The FA has ruled that former Cardiff City boss Malky Mackay and the club head of recruitment, Iain Moody, will face no charges over alleged racist, sexist and homophobic text messages.
The men reportedly sent the offensive texts during their time with the Bluebirds
But today the FA said in a statement: “Having assessed the evidence, and in light of the finding that the communications were sent with a legitimate expectation of privacy, the FA will not be taking disciplinary action against Iain Moody and Malky Mackay in connection with the content of those messages.
“However, the FA has spoken to both … about the inappropriateness of terms used in the messages. Both individuals have acknowledged that such terms are not acceptable. Mr Mackay has also voluntarily undertaken equality and diversity training.
“The FA is in the process of carrying out a complex review involving all stakeholders on how communications, and in particular those involving discriminatory language, which may be viewed as taking place in private should be treated in the future. The English game remains determined to eliminate discriminatory conduct in all its forms and will look to introduce a policy on private conduct that underpins the collective commitment of stakeholders to make this happen.”
The decision appears to have incensed many, with the sarcastic response "it's okay to be racist, as long as it's in private", cropping up regularly...
RACISM IS OKAY SO LONG AS IT'S IN PRIVATE http://t.co/NvuRiBJywd— Seb Patrick (@sebpatrick) July 16, 2015
Kick It Out, an organisation group tackling racism in sport, slated the decision.
In a statement it said: “Kick It Out is of the view that The Football Association (FA) has damaged its own credibility and anti-discrimination policies by taking the decision not to charge former Cardiff City and Wigan Athletic manager Malky Mackay and Iain Moody, a former employee of Cardiff and Crystal Palace, for alleged racist, antisemitic, sexist and homophobic comments revealed by the Daily Mail in August 2014.
“The FA has continued to maintain a distinction between public and private communications. These messages were exchanged via work phones and emails, and when they did eventually emerge into the public domain, it became clear to many people that such held and expressed views had brought the game into disrepute unless dealt with effectively and expeditiously.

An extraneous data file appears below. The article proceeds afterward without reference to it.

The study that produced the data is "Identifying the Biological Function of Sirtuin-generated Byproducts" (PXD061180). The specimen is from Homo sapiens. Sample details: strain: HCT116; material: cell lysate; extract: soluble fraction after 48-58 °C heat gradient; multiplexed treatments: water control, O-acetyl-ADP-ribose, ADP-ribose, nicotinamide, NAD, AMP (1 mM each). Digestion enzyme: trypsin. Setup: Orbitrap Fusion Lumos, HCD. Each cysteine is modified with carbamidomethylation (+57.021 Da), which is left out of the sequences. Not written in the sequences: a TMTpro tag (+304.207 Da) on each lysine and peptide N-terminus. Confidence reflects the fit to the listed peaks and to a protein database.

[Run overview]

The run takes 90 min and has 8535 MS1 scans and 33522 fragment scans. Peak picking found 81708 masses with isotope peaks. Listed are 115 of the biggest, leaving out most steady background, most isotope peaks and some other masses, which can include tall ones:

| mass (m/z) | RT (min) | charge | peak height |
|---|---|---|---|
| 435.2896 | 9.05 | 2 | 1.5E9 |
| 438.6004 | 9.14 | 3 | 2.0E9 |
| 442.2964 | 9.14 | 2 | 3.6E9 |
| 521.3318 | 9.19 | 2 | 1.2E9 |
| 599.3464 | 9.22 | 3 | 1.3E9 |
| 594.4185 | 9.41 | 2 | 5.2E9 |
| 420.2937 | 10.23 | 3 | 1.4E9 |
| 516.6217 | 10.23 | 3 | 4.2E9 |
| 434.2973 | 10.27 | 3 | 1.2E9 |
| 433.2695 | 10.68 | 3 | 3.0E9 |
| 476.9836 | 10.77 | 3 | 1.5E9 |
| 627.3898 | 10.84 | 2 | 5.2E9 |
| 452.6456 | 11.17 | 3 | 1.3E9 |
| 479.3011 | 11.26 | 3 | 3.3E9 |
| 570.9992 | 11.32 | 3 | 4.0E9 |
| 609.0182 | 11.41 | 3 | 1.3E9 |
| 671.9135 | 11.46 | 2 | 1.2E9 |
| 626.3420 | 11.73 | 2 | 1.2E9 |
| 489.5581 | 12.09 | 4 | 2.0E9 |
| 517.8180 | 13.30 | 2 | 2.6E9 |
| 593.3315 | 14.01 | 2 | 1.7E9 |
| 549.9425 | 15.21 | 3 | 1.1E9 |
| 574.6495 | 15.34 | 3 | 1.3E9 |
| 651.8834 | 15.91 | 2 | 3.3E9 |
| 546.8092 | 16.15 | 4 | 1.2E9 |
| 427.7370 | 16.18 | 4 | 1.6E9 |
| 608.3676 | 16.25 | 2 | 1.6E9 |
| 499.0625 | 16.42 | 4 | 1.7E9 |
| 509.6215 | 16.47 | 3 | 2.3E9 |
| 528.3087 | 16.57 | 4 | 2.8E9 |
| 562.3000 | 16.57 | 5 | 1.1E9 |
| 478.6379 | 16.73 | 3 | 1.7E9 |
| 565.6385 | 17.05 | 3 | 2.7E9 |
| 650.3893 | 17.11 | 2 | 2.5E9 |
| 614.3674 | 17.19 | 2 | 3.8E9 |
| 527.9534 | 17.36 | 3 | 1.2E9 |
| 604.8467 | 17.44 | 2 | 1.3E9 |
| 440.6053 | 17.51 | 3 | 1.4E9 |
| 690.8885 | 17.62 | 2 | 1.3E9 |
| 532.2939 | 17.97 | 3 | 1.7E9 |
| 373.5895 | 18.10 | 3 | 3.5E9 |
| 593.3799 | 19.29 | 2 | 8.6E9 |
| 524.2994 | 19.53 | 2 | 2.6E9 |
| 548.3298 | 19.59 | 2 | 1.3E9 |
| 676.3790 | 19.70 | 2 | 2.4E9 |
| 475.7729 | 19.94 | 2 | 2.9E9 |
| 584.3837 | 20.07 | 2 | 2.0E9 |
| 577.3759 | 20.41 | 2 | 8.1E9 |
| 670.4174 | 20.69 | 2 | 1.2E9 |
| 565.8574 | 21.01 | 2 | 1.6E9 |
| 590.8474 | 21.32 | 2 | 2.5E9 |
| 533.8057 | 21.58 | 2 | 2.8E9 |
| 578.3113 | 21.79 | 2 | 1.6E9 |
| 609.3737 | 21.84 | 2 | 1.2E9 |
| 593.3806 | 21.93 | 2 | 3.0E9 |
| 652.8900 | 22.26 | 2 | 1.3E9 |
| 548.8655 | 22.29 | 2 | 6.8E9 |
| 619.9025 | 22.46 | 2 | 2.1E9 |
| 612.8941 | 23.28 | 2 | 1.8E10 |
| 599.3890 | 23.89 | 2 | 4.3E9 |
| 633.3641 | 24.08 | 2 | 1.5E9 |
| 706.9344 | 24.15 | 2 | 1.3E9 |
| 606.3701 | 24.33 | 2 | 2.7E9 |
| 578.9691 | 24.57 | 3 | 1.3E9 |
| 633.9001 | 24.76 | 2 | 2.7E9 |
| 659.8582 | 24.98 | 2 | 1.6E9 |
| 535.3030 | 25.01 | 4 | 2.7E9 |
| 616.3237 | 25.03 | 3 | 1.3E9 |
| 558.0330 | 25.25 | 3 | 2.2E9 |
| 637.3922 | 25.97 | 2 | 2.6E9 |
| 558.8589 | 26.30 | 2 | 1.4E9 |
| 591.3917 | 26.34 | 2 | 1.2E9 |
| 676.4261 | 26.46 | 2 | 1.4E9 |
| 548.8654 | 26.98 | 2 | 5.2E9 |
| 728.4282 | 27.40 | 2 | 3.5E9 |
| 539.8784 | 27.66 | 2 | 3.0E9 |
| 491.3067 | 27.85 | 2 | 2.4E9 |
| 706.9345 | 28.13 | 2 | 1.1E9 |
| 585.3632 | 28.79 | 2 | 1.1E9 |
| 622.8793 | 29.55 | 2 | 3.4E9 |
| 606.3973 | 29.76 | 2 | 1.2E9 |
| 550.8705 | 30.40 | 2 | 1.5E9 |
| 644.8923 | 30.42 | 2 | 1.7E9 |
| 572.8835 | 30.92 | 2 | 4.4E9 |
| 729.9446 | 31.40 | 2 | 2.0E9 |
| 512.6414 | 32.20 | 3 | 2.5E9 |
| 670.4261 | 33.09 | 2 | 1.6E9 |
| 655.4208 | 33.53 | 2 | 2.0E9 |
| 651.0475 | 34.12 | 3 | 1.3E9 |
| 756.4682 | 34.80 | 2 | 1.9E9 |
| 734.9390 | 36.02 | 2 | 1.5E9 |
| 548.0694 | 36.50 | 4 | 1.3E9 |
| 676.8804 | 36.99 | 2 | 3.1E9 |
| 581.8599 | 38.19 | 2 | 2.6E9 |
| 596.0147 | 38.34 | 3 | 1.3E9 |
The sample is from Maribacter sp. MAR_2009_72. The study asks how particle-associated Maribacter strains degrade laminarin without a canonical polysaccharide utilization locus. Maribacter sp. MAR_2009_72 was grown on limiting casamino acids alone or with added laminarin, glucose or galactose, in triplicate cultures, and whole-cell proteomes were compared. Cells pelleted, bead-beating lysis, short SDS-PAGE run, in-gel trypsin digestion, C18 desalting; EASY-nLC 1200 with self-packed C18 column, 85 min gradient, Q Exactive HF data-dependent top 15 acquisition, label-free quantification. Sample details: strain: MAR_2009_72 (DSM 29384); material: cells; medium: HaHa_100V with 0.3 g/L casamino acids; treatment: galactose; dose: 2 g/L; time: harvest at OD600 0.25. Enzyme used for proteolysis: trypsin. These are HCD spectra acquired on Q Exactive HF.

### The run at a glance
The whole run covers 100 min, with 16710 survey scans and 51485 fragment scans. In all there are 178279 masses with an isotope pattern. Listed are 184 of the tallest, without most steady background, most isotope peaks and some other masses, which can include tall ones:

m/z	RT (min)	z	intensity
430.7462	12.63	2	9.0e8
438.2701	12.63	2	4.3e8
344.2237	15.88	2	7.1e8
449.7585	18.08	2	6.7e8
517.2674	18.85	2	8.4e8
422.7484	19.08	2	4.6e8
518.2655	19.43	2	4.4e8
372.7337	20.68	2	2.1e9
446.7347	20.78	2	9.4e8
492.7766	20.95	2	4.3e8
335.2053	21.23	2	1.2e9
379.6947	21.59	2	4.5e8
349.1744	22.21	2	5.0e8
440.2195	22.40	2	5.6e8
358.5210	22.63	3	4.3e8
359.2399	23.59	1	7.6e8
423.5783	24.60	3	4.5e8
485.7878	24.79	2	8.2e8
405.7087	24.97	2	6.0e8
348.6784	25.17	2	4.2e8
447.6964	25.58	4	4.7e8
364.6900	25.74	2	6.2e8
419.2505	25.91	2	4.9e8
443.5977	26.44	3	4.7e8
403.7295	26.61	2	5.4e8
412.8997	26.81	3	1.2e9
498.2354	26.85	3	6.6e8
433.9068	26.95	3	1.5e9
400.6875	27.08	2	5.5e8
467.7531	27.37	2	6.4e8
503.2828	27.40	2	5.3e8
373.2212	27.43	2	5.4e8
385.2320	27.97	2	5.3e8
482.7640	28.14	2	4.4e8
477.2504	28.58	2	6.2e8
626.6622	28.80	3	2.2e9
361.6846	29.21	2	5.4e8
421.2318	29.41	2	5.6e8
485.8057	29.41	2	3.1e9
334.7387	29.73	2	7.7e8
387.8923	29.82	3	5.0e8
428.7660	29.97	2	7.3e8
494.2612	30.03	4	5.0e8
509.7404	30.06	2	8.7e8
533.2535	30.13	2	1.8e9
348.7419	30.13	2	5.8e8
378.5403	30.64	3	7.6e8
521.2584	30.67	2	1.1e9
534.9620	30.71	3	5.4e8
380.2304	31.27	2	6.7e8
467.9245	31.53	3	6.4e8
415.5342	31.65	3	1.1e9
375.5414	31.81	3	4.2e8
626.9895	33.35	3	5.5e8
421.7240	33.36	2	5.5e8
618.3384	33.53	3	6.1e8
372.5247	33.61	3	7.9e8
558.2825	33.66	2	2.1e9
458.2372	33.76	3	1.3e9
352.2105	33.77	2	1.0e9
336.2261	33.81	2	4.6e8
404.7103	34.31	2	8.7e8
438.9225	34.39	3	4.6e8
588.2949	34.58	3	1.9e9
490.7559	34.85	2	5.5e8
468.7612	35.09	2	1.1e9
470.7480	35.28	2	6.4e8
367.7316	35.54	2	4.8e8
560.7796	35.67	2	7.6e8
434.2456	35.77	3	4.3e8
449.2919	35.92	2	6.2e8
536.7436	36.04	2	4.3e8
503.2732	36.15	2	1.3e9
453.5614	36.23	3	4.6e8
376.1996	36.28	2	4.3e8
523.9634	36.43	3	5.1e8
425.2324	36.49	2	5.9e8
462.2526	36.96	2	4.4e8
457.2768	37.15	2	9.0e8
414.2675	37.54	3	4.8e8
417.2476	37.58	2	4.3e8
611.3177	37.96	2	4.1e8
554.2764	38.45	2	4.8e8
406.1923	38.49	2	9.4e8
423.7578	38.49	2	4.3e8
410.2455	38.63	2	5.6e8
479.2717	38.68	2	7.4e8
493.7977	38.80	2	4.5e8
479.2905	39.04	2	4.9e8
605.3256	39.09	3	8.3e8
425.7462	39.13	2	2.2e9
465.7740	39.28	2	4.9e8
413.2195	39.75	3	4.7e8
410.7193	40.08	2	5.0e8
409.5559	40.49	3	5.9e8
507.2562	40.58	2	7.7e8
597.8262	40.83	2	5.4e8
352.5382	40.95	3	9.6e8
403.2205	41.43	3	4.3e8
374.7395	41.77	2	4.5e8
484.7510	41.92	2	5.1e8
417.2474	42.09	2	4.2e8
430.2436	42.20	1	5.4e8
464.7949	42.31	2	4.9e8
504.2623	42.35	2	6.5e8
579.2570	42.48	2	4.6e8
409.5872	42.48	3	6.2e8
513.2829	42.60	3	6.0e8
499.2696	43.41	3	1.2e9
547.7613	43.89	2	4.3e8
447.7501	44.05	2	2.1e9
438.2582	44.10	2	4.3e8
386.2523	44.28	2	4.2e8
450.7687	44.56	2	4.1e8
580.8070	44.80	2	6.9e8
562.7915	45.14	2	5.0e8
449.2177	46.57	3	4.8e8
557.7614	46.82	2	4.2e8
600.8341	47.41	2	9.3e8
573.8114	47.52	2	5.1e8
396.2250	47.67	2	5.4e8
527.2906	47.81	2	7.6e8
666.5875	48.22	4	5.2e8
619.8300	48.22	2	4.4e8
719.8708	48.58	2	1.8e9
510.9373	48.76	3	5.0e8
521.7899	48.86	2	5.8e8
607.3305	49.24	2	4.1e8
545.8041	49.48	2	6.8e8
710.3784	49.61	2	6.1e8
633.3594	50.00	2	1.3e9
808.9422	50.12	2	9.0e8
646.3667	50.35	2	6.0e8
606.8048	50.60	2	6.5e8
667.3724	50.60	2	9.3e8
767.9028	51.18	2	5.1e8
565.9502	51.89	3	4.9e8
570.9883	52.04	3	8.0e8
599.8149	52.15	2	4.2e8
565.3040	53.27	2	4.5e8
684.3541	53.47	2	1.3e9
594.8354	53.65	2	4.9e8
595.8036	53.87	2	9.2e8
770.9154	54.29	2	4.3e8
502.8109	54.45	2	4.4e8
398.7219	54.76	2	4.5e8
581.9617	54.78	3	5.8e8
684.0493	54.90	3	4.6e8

“Once the messages were disclosed, there was a clear public interest in action being taken. Mackay and Moody admitted their involvement and this is clearly an abrogation of responsibility on the part of The FA. The review currently being undertaken by The FA of its unwritten policy on dealing with ‘private communication’ is lamentably late in the day.
“It is Kick It Out’s view that The FA needed to take a strong position to help prove football’s ‘zero-tolerance’ approach towards discriminatory practices. Instead, we have another example of the status quo being reinforced, and discriminatory practices being allowed to flourish in ‘no-go’ areas such as within the exclusivity of boardrooms, training grounds and dressing rooms, and via private communication networks.
“How can anybody truly challenge discrimination and prejudiced attitudes in football with confidence now? The apparent reluctance to punish comments and behaviour considered as ‘banter’ or ‘light-hearted culture’ within these settings is entirely damaging. It is an insult to those affected by discrimination and offers the prospect of further victimisation if they are to take a stand and confront it.
“Too many people capable of discriminating operate in private, and they are acutely aware of what will land them in trouble if they act this way in the presence of others. The outcome of The FA’s investigation in this case, after such an exhaustive process lasting nearly a whole year, will empower these individuals. The case symbolised a serious challenge to the leadership of football and sadly The FA has missed a key opportunity to send out a message to individuals who use private communications to express such unacceptable views.”
Others also expressed their outrage at the ruling..
Only the @FA could have 100% conclusive evidence of racism and still declare no case to answer. Genuinely appalled.— HanoiToon (@HanoiToon) July 16, 2015
@SkySportsNewsHQ why? They were blatantly racist— Jake (@ImJakeScott) July 16, 2015
Malky Mackay and Iain Moody get sweet FA for racist text messages. No wonder Luis Aragones laughed and said Eng invented racism!— StokeyGooner (@StokeyGooner) July 16, 2015
However, some insisted that privacy was key to why the pair should not face any charges...
@pkelso it's almost like private messages should remain private....— Ian McGarry (@garbosj) July 16, 2015
Privacy matters, tbf. No FA charge for Malky Mackay despite his racist, sexist, homophobic and antisemitic messages: http://t.co/CO0qhBykIF— Josh Jackman (@josh_jackman) July 16, 2015
@itvnews Good. Private communication. Nobodies business.— @obsoletetruth (@obsoletetruth) July 16, 2015
And of course, some used the classic "banter" line...
@SkySportsNewsHQ why shud there be it was only banter we all txt us mates takin micky out of our bosses— adam beck (@amjbeck67) July 16, 2015
@SkySportsNewsHQ it was just banter— David (@WiIIianaire) July 16, 2015
This is not the first time the FA has been accused of lacking teeth over racism accusations.
Many were unhappy when John Terry was handed a fine and a four-match ban after calling Anton Ferdinand a "fucking black c***".Suggest a correction